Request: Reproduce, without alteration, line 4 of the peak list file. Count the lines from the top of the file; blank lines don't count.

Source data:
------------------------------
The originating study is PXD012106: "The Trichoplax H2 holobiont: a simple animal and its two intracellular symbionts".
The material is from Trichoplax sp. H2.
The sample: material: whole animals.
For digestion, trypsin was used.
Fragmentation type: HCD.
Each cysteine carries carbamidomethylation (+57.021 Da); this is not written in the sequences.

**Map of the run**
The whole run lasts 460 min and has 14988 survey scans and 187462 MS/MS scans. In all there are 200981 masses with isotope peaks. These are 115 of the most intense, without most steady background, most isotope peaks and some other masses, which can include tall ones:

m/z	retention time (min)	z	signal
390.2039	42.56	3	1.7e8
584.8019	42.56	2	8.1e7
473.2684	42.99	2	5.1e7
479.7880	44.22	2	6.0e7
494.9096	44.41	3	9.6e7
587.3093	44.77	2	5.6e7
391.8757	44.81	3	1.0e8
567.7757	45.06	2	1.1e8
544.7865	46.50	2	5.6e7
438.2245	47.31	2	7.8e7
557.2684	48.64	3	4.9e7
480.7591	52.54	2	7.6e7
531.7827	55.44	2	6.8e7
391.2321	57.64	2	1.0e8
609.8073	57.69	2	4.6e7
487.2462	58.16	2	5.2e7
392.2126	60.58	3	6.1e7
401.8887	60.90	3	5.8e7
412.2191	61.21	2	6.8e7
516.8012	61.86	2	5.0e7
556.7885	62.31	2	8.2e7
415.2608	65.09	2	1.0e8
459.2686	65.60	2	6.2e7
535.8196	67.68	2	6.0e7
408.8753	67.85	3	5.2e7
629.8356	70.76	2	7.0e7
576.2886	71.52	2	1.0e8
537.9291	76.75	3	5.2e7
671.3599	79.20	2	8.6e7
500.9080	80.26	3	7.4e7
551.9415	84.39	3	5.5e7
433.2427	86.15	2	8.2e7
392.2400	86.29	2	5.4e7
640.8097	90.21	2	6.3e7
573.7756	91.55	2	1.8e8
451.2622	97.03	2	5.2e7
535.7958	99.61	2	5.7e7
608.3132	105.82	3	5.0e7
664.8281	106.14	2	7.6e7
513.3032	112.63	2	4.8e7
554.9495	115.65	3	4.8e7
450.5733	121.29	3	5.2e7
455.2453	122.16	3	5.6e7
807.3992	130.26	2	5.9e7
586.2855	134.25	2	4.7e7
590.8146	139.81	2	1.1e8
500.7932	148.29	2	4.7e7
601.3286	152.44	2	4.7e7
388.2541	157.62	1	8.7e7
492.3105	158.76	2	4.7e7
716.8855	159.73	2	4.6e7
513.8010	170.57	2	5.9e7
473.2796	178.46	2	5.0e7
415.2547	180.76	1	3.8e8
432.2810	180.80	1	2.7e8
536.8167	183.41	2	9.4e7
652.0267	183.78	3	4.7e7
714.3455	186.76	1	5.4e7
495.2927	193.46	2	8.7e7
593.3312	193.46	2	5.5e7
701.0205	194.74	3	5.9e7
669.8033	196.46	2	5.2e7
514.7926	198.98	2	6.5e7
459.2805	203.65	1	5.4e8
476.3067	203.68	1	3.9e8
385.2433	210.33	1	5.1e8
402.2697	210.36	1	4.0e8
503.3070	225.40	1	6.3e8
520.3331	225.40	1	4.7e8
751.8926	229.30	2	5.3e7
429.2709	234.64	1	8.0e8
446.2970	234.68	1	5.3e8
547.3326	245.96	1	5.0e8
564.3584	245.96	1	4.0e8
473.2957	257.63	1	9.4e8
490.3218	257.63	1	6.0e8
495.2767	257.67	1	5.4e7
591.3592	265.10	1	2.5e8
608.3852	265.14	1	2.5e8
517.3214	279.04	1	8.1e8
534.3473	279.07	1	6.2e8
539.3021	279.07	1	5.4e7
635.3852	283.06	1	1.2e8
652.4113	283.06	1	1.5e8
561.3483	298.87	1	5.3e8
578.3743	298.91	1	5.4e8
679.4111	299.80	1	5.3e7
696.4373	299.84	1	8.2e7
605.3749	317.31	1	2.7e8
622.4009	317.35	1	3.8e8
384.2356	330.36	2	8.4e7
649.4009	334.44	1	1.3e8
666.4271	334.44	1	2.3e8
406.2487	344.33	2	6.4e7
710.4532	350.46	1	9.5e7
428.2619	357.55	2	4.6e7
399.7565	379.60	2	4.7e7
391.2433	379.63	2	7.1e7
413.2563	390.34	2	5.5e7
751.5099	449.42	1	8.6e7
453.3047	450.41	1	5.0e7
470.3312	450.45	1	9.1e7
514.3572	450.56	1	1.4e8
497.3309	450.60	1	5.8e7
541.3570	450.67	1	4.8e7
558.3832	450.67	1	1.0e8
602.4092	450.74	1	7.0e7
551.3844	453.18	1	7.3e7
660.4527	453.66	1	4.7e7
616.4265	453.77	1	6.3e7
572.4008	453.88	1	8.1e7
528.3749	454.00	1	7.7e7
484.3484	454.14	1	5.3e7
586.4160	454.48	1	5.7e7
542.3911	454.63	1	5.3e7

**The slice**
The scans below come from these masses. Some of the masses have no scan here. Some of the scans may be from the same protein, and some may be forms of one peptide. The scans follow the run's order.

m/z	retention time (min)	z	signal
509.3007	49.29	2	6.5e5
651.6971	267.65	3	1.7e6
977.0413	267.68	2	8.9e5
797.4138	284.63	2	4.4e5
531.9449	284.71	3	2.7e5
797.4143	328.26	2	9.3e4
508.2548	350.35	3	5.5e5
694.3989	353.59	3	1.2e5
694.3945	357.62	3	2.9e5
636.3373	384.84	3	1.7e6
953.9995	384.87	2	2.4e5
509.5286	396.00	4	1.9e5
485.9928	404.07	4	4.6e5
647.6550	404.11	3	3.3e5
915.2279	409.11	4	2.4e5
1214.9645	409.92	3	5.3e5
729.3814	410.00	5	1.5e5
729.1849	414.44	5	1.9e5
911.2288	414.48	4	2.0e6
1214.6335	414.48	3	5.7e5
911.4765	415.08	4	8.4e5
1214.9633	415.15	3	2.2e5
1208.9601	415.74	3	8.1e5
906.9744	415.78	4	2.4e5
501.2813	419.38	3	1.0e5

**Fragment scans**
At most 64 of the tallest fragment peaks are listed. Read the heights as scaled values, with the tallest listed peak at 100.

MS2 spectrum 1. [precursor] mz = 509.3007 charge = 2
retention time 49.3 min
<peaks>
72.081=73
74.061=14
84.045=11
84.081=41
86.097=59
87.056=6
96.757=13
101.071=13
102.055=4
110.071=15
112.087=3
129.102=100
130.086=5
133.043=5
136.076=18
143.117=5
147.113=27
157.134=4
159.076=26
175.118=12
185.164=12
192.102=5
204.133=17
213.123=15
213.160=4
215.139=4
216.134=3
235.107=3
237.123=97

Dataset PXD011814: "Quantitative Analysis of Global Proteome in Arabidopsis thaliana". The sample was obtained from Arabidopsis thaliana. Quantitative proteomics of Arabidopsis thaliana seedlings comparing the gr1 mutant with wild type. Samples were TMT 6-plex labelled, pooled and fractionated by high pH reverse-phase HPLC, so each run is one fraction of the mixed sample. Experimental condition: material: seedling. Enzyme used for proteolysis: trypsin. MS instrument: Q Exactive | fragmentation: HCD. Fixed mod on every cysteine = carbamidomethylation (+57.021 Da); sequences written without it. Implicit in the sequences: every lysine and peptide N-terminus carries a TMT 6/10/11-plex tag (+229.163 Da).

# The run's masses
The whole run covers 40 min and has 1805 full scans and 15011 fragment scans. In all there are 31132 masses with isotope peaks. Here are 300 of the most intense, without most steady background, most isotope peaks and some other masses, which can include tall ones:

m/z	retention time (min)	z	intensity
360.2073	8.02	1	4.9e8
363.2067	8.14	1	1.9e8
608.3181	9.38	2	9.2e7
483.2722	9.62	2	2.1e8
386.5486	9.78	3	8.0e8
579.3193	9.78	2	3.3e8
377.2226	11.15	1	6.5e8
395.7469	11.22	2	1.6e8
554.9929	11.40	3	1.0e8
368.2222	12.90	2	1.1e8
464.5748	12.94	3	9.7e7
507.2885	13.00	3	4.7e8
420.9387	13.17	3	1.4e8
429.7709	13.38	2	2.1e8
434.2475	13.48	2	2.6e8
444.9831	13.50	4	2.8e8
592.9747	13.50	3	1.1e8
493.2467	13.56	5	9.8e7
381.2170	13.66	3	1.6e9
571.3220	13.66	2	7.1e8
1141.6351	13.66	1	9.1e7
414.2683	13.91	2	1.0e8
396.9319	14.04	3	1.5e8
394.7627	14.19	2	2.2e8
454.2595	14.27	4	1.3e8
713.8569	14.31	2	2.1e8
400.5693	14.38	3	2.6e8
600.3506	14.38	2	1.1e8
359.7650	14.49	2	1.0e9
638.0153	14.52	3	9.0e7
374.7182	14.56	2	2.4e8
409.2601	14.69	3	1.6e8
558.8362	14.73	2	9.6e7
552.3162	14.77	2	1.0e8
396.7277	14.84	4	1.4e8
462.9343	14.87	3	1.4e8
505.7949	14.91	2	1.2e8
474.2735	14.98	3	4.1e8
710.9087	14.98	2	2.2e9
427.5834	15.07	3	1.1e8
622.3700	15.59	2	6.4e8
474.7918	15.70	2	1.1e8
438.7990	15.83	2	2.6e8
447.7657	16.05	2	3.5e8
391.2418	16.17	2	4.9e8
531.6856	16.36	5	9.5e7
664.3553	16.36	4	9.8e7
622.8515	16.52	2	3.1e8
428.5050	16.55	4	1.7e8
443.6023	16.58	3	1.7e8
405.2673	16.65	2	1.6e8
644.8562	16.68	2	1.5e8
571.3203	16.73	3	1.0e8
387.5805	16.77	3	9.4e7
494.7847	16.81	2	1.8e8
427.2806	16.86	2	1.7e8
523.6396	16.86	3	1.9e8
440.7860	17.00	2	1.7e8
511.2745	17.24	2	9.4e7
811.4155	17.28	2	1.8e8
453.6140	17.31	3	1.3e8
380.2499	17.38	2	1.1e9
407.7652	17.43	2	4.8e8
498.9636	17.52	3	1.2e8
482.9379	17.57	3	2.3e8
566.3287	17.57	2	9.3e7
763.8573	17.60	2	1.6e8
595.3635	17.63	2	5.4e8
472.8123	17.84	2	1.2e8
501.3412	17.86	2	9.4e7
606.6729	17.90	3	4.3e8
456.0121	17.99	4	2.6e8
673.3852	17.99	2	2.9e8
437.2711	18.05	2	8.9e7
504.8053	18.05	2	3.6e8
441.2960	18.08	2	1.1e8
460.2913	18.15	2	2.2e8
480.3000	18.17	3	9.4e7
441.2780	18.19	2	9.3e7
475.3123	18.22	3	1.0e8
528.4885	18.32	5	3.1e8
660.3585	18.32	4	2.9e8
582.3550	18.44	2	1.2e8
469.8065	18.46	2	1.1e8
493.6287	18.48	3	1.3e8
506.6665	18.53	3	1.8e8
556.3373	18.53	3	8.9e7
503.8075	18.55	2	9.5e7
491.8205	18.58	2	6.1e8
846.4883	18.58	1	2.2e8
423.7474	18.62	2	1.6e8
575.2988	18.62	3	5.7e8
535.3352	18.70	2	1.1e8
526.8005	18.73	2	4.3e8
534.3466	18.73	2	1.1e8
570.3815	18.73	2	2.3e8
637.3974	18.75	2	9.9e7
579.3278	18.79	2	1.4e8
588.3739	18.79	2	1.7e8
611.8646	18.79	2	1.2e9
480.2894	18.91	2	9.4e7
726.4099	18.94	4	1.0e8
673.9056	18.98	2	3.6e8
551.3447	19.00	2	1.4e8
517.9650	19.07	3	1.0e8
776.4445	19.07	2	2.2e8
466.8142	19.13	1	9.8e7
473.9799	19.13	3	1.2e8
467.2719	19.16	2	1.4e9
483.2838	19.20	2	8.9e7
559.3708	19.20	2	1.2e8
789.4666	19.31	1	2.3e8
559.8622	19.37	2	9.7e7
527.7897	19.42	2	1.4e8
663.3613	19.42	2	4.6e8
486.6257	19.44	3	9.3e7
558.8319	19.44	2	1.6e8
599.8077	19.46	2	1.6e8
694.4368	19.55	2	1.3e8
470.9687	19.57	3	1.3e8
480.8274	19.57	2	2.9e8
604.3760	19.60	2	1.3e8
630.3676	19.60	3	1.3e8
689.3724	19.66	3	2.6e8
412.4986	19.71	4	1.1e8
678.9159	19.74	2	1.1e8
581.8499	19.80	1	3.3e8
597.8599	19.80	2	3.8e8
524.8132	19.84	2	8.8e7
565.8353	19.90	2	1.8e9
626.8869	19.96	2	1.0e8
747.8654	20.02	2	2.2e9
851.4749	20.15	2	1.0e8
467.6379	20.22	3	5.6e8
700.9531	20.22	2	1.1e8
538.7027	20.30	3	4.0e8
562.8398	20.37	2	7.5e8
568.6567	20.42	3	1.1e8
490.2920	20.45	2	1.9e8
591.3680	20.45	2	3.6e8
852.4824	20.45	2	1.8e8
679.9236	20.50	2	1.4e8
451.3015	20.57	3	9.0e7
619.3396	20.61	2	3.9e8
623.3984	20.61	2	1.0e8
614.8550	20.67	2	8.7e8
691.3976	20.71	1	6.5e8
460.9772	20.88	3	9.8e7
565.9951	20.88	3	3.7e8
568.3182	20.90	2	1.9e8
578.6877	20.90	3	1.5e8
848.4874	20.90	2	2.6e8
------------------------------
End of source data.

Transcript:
For digestion, trypsin was used.